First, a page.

Here is some inspiration for all of us as we get our week started – favorite “firsts” from the Wall of Firsts that was at our campaign headquarters. Our First One campaign is a celebration of all firsts and raises money for scholarships for those that are the first in their families to attend college. There is still time to participate – visit http://www.valencia.org/FirstOne today!
Valencia College is proud to host “Graphic Guts,” an exhibit by internationally acclaimed artist and social activist Luba Lukova, which will run Aug. 16 through Sept. 27 at Valencia’s Anita S. Wooten Gallery, 701 N. Econlockhatchee Trail, Orlando.
Valencia will hold a gallery reception to welcome the artist on Sept. 6 from 6:30 to 8:30 p.m. Lukova will speak at 7:30 p.m. Admission to the gallery is free.
The Bulgarian-born Lukova is regarded as one of the most distinctive image-makers working today. Whether by using an economy of line, color and text to pinpoint essential themes of the human condition or to succinctly depict social commentary, her work is powerful and thought-provoking. In a climate dominated by complex multi-layered imagery, Lukova’s work is a refreshing contrast. Using engaging composition and energetic contrasts, her distinctive style is powerful in its simplicity and vivid palette, often achieved with single ink on colored paper.
Lukova’s work has been widely exhibited in the United States and internationally, with solo exhibitions at the UNESCO in Paris; the DDD Gallery in Osaka, Japan; La MaMa Gallery, New York; and the Art Institute of Boston. Her work is included in the permanent collections of New York’s Museum of Modern Art, the Bibliothèque nationale de France in Paris; the Library of Congress, Washington, D.C.; and the World Bank.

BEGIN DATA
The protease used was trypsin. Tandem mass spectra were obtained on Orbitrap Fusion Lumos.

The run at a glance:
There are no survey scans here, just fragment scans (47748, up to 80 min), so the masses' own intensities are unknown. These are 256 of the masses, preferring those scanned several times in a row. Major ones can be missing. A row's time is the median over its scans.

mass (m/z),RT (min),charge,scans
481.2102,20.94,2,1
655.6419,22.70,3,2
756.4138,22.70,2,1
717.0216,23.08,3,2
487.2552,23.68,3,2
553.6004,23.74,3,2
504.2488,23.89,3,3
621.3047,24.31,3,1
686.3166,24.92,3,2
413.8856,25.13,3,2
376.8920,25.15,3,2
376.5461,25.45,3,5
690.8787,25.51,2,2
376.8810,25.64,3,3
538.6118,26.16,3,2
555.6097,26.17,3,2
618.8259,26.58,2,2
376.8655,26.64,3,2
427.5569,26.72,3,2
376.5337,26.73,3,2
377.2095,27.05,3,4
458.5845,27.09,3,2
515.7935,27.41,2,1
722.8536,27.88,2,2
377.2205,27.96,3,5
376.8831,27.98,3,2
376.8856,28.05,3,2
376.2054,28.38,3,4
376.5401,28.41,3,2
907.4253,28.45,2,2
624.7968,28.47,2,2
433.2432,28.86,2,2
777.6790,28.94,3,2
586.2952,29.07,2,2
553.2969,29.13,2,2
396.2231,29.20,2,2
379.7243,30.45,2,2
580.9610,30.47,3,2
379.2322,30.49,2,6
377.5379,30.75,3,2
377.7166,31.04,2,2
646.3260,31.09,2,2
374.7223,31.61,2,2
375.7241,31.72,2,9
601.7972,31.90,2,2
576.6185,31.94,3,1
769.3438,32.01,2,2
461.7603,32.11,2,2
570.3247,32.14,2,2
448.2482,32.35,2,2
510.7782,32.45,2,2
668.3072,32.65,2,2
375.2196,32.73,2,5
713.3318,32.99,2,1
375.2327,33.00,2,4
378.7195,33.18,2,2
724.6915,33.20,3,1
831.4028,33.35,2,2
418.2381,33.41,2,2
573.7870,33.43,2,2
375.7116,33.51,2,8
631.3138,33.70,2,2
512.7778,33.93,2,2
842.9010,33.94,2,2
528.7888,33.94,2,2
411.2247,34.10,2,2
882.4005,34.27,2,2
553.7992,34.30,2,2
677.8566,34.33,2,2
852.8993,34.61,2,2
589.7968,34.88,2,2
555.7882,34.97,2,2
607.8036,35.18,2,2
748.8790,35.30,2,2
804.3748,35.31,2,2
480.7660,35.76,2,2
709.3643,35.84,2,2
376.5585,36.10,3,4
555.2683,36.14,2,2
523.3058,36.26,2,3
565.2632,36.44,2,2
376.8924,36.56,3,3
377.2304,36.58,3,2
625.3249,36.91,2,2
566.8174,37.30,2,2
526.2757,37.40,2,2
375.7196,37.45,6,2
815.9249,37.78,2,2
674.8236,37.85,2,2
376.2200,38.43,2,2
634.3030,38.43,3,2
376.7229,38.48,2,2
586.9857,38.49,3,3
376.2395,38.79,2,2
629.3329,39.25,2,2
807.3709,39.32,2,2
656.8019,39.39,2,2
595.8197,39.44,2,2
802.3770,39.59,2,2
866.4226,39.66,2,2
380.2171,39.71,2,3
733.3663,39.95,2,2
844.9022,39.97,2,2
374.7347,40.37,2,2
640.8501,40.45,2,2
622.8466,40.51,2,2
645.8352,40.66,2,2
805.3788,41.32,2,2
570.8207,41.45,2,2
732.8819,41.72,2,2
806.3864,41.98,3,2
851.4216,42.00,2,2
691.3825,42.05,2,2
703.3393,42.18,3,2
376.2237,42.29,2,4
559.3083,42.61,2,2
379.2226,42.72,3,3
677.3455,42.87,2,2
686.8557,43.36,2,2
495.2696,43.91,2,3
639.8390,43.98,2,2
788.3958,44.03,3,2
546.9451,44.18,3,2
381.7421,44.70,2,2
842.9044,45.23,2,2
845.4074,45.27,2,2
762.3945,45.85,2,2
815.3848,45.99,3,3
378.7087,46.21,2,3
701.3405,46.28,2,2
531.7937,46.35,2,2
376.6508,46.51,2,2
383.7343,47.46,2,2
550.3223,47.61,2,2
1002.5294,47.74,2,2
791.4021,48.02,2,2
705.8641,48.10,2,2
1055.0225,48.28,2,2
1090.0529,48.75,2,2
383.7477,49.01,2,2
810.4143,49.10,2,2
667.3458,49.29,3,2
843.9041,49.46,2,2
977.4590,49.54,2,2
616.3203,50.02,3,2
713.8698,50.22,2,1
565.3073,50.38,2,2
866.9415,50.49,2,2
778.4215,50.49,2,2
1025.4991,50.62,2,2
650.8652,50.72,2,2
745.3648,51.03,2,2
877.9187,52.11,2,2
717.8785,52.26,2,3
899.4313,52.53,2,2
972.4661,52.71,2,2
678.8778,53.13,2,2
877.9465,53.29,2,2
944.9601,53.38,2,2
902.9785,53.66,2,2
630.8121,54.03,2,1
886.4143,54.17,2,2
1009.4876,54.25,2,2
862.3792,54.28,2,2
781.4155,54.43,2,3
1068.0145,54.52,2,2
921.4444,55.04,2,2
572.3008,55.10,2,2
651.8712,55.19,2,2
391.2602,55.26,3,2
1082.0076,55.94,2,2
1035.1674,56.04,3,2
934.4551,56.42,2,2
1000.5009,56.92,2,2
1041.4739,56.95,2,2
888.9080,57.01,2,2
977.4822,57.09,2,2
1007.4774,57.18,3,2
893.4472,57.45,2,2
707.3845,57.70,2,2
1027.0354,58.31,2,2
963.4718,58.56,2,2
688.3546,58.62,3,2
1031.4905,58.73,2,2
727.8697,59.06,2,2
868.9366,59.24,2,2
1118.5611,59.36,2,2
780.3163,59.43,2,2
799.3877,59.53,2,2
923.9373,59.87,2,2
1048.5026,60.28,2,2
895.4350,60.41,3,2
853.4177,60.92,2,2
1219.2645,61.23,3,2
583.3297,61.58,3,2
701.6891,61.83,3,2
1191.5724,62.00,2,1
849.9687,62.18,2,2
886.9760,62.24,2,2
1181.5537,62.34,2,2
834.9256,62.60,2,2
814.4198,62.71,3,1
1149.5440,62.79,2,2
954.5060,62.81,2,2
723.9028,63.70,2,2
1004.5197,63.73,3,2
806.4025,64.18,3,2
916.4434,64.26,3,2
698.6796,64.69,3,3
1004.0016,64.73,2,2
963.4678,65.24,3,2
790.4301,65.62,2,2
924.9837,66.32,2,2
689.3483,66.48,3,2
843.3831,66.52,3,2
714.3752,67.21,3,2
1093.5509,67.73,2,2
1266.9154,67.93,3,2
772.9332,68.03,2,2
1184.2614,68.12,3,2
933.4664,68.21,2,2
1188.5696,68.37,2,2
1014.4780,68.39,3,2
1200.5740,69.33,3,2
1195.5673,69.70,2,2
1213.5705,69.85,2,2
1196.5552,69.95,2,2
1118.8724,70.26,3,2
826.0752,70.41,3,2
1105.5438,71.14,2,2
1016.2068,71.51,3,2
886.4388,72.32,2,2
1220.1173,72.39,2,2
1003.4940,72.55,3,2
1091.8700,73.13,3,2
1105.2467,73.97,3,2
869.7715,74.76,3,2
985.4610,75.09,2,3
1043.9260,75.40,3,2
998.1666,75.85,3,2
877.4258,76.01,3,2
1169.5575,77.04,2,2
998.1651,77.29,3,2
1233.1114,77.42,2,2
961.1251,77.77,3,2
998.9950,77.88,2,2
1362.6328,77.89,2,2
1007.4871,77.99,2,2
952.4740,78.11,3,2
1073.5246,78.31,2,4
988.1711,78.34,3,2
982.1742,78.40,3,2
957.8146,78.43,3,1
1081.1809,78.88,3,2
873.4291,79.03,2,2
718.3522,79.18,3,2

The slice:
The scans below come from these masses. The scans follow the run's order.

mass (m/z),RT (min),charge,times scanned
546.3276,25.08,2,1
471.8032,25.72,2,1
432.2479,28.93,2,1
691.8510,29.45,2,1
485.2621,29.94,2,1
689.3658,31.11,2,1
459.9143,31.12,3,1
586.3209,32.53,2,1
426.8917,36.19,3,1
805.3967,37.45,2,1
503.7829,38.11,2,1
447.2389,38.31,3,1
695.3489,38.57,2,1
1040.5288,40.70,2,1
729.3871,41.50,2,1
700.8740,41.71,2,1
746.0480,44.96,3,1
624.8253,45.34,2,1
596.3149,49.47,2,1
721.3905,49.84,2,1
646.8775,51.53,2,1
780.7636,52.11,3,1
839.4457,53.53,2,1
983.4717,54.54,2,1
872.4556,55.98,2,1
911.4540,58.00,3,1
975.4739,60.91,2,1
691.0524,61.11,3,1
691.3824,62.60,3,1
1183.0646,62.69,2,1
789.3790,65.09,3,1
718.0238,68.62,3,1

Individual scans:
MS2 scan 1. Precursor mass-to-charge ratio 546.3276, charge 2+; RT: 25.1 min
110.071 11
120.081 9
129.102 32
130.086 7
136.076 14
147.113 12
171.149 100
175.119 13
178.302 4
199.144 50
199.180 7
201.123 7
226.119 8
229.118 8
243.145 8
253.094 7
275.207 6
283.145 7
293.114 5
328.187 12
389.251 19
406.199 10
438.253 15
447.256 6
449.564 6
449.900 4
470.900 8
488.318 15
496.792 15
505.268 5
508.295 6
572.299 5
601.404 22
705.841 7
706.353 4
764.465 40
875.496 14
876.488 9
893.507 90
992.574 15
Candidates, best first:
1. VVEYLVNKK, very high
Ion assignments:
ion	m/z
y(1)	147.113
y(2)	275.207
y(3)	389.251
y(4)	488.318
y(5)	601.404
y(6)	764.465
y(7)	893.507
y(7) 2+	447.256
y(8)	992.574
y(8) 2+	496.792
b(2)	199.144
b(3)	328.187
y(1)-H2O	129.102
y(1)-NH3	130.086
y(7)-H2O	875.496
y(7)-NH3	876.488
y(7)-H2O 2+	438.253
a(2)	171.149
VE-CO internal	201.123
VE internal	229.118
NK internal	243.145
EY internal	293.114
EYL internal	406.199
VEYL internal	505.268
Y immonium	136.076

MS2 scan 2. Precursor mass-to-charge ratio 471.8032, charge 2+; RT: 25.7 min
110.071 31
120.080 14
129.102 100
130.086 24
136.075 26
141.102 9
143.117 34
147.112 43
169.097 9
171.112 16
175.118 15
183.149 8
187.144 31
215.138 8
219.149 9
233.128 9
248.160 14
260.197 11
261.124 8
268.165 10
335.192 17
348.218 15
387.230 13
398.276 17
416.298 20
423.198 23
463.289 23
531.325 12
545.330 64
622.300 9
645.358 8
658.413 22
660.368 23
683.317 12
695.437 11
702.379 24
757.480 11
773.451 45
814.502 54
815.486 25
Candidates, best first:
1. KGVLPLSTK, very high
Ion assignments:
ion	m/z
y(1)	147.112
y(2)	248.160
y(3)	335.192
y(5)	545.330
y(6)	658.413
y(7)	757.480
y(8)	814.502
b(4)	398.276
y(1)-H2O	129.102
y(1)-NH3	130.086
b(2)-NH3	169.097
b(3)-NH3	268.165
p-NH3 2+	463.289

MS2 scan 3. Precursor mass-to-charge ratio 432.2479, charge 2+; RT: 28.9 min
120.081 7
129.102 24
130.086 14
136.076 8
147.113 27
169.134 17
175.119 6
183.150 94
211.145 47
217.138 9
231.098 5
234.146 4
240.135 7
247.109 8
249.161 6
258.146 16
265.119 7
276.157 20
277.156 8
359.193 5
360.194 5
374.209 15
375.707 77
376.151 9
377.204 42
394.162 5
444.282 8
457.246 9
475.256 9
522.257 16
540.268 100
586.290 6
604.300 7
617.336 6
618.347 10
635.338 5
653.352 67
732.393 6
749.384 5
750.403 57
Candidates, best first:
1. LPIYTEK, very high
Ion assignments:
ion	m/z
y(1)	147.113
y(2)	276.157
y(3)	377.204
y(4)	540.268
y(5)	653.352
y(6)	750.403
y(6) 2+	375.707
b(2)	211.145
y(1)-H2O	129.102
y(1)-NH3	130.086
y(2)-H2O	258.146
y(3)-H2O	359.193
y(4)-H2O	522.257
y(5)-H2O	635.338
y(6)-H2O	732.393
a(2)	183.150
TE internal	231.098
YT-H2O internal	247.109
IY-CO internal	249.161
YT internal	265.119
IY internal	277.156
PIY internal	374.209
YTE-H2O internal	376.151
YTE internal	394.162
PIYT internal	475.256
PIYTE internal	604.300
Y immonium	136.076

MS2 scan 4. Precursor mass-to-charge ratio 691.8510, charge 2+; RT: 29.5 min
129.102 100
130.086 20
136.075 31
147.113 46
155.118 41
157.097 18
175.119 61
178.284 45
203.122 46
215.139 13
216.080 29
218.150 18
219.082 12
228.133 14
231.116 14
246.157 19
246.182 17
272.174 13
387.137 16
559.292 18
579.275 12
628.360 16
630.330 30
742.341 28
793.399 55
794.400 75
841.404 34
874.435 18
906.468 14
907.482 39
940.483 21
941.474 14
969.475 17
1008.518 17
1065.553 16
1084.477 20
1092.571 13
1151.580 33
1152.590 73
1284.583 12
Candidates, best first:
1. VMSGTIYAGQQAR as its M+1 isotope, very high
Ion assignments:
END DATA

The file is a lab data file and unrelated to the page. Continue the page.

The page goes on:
In 2008, she released a critically acclaimed book of posters entitled Social Justice 2008, 12 Posters by Luba Lukova. Since its publication, the posters have been exhibited widely around the world.
The Anita S. Wooten Gallery is open Monday through Friday, 8:30 a.m. to 4:30 p.m. The gallery is located in Building 3 on Valencia’s East Campus, 701 N. Econlockhatchee Trail, Orlando. For more information, please call 407-582-2298.
The foundation’s First One campaign has been extended! We heard from some of our hardworking team leads that perhaps we were too quick to end the campaign on Aug. 11. Scheduling things in the summer months can be difficult and we want to make sure everyone has the opportunity to be successful. We want to be sure the campaign ends at an appropriate time, and raises all the funds we can for our first-generation students.
All funds raised are still eligible for a dollar-for-dollar match and 100 percent of all money raised will go directly to scholarships.
For those of you already working on the campaign, thank you so much for your support. Yes, our campaign goal is important, but your friendship matters more. If there is anything we can do to help you reach your fundraising goal, just let us know! (firstname.lastname@example.org)
If you haven’t yet pledged your support, please visit http://www.valencia.org/FirstOne today to find out more about this important campaign that supports education in our community.
Have you pledged your support to our First One campaign? With a deadline of Aug. 10, we are trying to raise $100,000 for first-generation student scholarships.
Life is a celebration of firsts, and through this campaign, you can give a first that lasts a lifetime – being the first in the family to attend college.
Please join us today at www.valencia.org/FirstOne